(Bloomberg) -- The gloom is mounting in the grain markets amid rising anxiety about the impact of the escalating trade dispute between the U.S. and China.
Agricultural futures sank Tuesday, led by a plunge in soybeans, after China vowed to retaliate “forcefully” against President Donald Trump’s threatened tariffs on another $200 billion in Chinese imports. The Asian nation said last week it will follow through on plans to levy tariffs against a slew of American farm goods, which have been a focus of the disagreement between the two countries.
“The trade is quite concerned about the next round of potential trade disruptions,” Rich Nelson, chief strategist at Allendale Inc. in McHenry, Illinois, said by telephone. “At this point, traders are in more of a panic mode than reasonable discussions about looking at the exact potential changes on exports.”
November soybean futures sank as much as 7.2 percent to $8.645 a bushel, the lowest price for a most-active contract since March 2016. Soybeans are the top U.S. agricultural export to China. Wheat and cotton futures also posted steep losses, while corn, soy meal and bean oil also declined.
The trade dispute comes in the midst of the U.S. growing season and has spurred hedge funds to back away from bullish bets on crop prices. As of June 12, money managers cut net-long holdings across corn, wheat and soybeans to the lowest since February, government data show.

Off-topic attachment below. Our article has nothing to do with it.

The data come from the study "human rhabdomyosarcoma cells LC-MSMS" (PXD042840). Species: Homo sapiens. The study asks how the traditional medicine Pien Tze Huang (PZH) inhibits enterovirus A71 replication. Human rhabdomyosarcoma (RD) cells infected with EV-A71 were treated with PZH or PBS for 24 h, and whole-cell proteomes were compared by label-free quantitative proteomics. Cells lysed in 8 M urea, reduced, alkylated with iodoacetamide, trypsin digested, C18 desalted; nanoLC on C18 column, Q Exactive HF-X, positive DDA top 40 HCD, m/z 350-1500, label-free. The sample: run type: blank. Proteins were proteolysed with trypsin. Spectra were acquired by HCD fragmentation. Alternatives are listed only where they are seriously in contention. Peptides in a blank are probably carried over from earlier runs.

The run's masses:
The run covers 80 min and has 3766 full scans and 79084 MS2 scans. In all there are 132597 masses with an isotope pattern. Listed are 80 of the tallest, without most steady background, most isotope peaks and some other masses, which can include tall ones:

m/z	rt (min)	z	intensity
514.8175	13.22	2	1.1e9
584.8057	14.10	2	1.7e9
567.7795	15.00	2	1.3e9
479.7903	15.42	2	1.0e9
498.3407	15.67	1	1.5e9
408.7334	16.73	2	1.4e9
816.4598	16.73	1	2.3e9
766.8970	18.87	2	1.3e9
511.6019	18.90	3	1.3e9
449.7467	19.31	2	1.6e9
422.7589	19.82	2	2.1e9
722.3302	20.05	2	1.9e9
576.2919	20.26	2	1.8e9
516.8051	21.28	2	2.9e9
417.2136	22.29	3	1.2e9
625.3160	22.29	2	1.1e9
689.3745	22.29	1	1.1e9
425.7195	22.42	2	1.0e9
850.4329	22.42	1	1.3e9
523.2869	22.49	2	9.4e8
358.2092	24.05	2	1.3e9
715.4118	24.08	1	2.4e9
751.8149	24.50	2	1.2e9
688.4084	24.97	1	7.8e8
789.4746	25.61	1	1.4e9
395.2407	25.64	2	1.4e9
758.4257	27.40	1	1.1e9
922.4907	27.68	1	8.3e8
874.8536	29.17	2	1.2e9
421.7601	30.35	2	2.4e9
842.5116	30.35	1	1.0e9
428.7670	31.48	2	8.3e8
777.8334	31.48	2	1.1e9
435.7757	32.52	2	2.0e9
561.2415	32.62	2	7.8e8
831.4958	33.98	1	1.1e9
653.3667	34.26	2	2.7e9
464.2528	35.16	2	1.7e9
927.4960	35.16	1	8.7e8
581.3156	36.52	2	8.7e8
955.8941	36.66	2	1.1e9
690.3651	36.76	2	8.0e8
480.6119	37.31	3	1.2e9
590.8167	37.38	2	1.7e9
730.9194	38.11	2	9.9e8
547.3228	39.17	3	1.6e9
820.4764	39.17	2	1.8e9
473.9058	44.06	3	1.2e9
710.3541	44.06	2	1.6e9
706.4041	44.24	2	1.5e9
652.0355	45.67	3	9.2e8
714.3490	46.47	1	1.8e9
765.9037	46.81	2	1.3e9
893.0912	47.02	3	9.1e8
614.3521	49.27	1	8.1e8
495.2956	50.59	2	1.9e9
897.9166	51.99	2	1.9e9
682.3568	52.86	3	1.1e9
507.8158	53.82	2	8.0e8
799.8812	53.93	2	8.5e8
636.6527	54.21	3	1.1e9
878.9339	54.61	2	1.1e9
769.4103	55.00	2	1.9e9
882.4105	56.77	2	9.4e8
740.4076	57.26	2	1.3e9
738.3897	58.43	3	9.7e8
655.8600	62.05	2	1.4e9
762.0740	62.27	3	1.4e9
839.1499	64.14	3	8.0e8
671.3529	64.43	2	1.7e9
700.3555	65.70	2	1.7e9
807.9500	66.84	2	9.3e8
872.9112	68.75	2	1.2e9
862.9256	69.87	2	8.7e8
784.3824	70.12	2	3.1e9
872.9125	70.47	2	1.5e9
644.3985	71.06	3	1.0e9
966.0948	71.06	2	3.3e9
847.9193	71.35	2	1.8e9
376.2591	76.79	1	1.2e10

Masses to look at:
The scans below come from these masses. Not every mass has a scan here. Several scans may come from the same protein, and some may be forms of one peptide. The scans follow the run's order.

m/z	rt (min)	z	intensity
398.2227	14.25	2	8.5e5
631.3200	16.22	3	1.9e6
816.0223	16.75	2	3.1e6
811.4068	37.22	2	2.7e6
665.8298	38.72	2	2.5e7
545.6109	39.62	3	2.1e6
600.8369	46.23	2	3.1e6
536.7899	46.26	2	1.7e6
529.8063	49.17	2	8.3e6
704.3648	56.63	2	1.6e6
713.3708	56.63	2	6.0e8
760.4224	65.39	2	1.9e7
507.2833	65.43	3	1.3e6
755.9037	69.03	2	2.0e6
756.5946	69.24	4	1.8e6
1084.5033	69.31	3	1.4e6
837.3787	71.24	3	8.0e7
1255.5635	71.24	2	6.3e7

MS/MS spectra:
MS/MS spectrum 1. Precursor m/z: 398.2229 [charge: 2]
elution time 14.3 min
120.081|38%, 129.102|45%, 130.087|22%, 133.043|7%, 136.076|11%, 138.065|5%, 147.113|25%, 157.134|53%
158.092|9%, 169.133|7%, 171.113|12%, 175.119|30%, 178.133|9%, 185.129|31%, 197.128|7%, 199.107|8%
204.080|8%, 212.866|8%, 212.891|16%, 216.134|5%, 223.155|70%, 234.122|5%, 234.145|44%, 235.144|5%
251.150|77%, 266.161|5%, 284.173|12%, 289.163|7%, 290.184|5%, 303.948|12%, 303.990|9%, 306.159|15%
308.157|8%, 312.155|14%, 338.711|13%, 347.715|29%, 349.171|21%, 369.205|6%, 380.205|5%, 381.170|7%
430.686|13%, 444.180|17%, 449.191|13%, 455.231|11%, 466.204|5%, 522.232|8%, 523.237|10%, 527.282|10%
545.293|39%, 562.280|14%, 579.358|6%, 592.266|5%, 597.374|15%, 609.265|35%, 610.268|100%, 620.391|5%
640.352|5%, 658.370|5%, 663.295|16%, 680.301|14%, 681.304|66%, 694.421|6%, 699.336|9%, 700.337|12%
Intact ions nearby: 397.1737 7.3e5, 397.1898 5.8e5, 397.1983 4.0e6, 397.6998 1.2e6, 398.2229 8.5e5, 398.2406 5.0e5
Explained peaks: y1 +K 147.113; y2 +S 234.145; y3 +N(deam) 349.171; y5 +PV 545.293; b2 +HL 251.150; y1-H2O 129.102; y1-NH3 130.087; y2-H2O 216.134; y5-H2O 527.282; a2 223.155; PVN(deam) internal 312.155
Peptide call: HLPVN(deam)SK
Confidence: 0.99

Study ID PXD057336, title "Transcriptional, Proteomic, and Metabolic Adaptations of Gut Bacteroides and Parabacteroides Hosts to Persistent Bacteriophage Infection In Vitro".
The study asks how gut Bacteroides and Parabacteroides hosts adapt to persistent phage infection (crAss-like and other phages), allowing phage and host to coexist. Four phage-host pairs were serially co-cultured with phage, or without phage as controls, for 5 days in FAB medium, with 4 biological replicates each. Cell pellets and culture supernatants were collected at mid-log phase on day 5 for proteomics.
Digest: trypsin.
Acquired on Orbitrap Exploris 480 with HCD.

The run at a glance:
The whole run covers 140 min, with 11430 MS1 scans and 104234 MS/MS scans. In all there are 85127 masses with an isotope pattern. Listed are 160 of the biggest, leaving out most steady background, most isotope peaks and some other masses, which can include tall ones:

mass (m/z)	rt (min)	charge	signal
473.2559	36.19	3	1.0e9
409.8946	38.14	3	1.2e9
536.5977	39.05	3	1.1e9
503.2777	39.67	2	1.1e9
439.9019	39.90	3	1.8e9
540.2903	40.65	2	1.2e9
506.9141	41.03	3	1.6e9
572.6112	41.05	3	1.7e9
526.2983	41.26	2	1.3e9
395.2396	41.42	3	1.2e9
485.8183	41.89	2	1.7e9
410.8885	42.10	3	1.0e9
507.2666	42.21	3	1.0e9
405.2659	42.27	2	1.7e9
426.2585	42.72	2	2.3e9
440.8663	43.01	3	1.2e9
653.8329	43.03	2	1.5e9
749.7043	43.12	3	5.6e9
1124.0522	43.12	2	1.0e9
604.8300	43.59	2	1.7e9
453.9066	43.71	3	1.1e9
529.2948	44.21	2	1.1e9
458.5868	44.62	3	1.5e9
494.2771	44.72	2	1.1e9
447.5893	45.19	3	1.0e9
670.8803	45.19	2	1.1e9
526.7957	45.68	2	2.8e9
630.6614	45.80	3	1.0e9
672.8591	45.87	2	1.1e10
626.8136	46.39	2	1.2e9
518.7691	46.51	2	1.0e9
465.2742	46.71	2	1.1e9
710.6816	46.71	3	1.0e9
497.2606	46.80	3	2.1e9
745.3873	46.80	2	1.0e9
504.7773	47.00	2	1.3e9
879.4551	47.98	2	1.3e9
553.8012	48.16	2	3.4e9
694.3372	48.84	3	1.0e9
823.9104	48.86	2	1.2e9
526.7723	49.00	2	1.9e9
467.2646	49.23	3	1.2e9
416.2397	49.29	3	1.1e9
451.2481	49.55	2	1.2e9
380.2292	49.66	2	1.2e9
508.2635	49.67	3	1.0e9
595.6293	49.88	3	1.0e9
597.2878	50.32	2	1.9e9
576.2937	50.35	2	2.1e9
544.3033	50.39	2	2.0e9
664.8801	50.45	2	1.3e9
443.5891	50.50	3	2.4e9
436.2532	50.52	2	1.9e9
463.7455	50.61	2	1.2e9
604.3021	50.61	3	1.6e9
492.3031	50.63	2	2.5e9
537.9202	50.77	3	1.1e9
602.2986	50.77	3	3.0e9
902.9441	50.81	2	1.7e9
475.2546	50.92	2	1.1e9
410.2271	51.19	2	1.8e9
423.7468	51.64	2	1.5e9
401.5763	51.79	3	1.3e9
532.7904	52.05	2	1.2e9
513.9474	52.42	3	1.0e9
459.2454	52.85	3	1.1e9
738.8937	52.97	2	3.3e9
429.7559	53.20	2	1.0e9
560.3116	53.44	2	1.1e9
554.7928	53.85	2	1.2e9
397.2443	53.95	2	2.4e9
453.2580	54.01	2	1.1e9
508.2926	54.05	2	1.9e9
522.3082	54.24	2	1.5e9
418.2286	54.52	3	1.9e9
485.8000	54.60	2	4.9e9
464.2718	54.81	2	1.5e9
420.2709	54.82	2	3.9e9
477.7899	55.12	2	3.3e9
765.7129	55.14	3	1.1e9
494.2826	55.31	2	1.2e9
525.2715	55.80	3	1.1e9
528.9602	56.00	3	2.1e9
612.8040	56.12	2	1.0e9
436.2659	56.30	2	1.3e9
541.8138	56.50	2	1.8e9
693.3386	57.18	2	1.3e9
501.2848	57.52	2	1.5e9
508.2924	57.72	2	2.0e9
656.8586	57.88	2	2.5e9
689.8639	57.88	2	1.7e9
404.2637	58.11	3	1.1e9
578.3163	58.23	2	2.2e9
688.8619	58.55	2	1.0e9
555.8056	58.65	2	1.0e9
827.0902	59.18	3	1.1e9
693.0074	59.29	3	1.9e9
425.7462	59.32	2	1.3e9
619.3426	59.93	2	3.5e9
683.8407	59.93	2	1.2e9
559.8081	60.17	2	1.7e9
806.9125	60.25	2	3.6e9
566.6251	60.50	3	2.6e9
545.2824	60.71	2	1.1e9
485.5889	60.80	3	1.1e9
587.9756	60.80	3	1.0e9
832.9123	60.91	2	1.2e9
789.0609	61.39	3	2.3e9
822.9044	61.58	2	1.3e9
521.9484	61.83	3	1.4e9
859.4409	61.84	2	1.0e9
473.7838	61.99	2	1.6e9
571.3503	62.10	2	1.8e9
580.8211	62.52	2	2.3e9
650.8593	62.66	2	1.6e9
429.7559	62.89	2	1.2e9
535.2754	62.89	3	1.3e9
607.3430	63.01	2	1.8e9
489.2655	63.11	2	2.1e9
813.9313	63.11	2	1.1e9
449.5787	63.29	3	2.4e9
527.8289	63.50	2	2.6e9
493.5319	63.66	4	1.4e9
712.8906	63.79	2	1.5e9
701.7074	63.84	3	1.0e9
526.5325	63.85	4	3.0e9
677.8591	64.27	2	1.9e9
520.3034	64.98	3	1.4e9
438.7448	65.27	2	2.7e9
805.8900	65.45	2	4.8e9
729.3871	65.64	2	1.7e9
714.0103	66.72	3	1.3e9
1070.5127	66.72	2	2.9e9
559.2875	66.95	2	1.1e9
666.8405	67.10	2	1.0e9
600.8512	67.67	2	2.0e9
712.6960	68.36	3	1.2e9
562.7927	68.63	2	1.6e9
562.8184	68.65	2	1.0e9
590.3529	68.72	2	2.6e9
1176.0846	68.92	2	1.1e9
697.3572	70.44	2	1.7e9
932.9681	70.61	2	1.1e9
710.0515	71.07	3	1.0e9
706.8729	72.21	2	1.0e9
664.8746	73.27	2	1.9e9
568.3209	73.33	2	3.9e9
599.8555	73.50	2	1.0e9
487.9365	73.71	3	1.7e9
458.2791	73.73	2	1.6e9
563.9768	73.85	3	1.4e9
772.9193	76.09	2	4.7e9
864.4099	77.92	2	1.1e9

Read: Brazil’s soy premium surges as Chicago sinks on China trade spat.
“If the tariffs continue, it will stop our exports and start to build our supplies,” Virginia McGathey, president of McGathey Commodities Corp. in Chicago, said in a telephone interview. “That’s an anchor on the prices.”
Adding to the bearish sentiment are current weather conditions, which continue to be favorable for U.S. crops. In weekly ratings issued on Monday, the U.S. Department of Agriculture said 78 percent of corn is in good or excellent shape. The amount of spring wheat in top condition also surged.
The U.S. soybean industry has lost more than $6 billion since the end of May as prices wane, according to a statement from John Heisdorffer, president of the American Soybean Association. China imported about a third of U.S. production last year, and farmers are in “the crosshairs of President Trump’s contentious tariff confrontation,” the group said.
“Soybean prices are declining as a direct result of this trade feud,” Heisdorffer said. “We have approached the Trump administration repeatedly and implored them to hear our side of this story.”
©2018 Bloomberg L.P.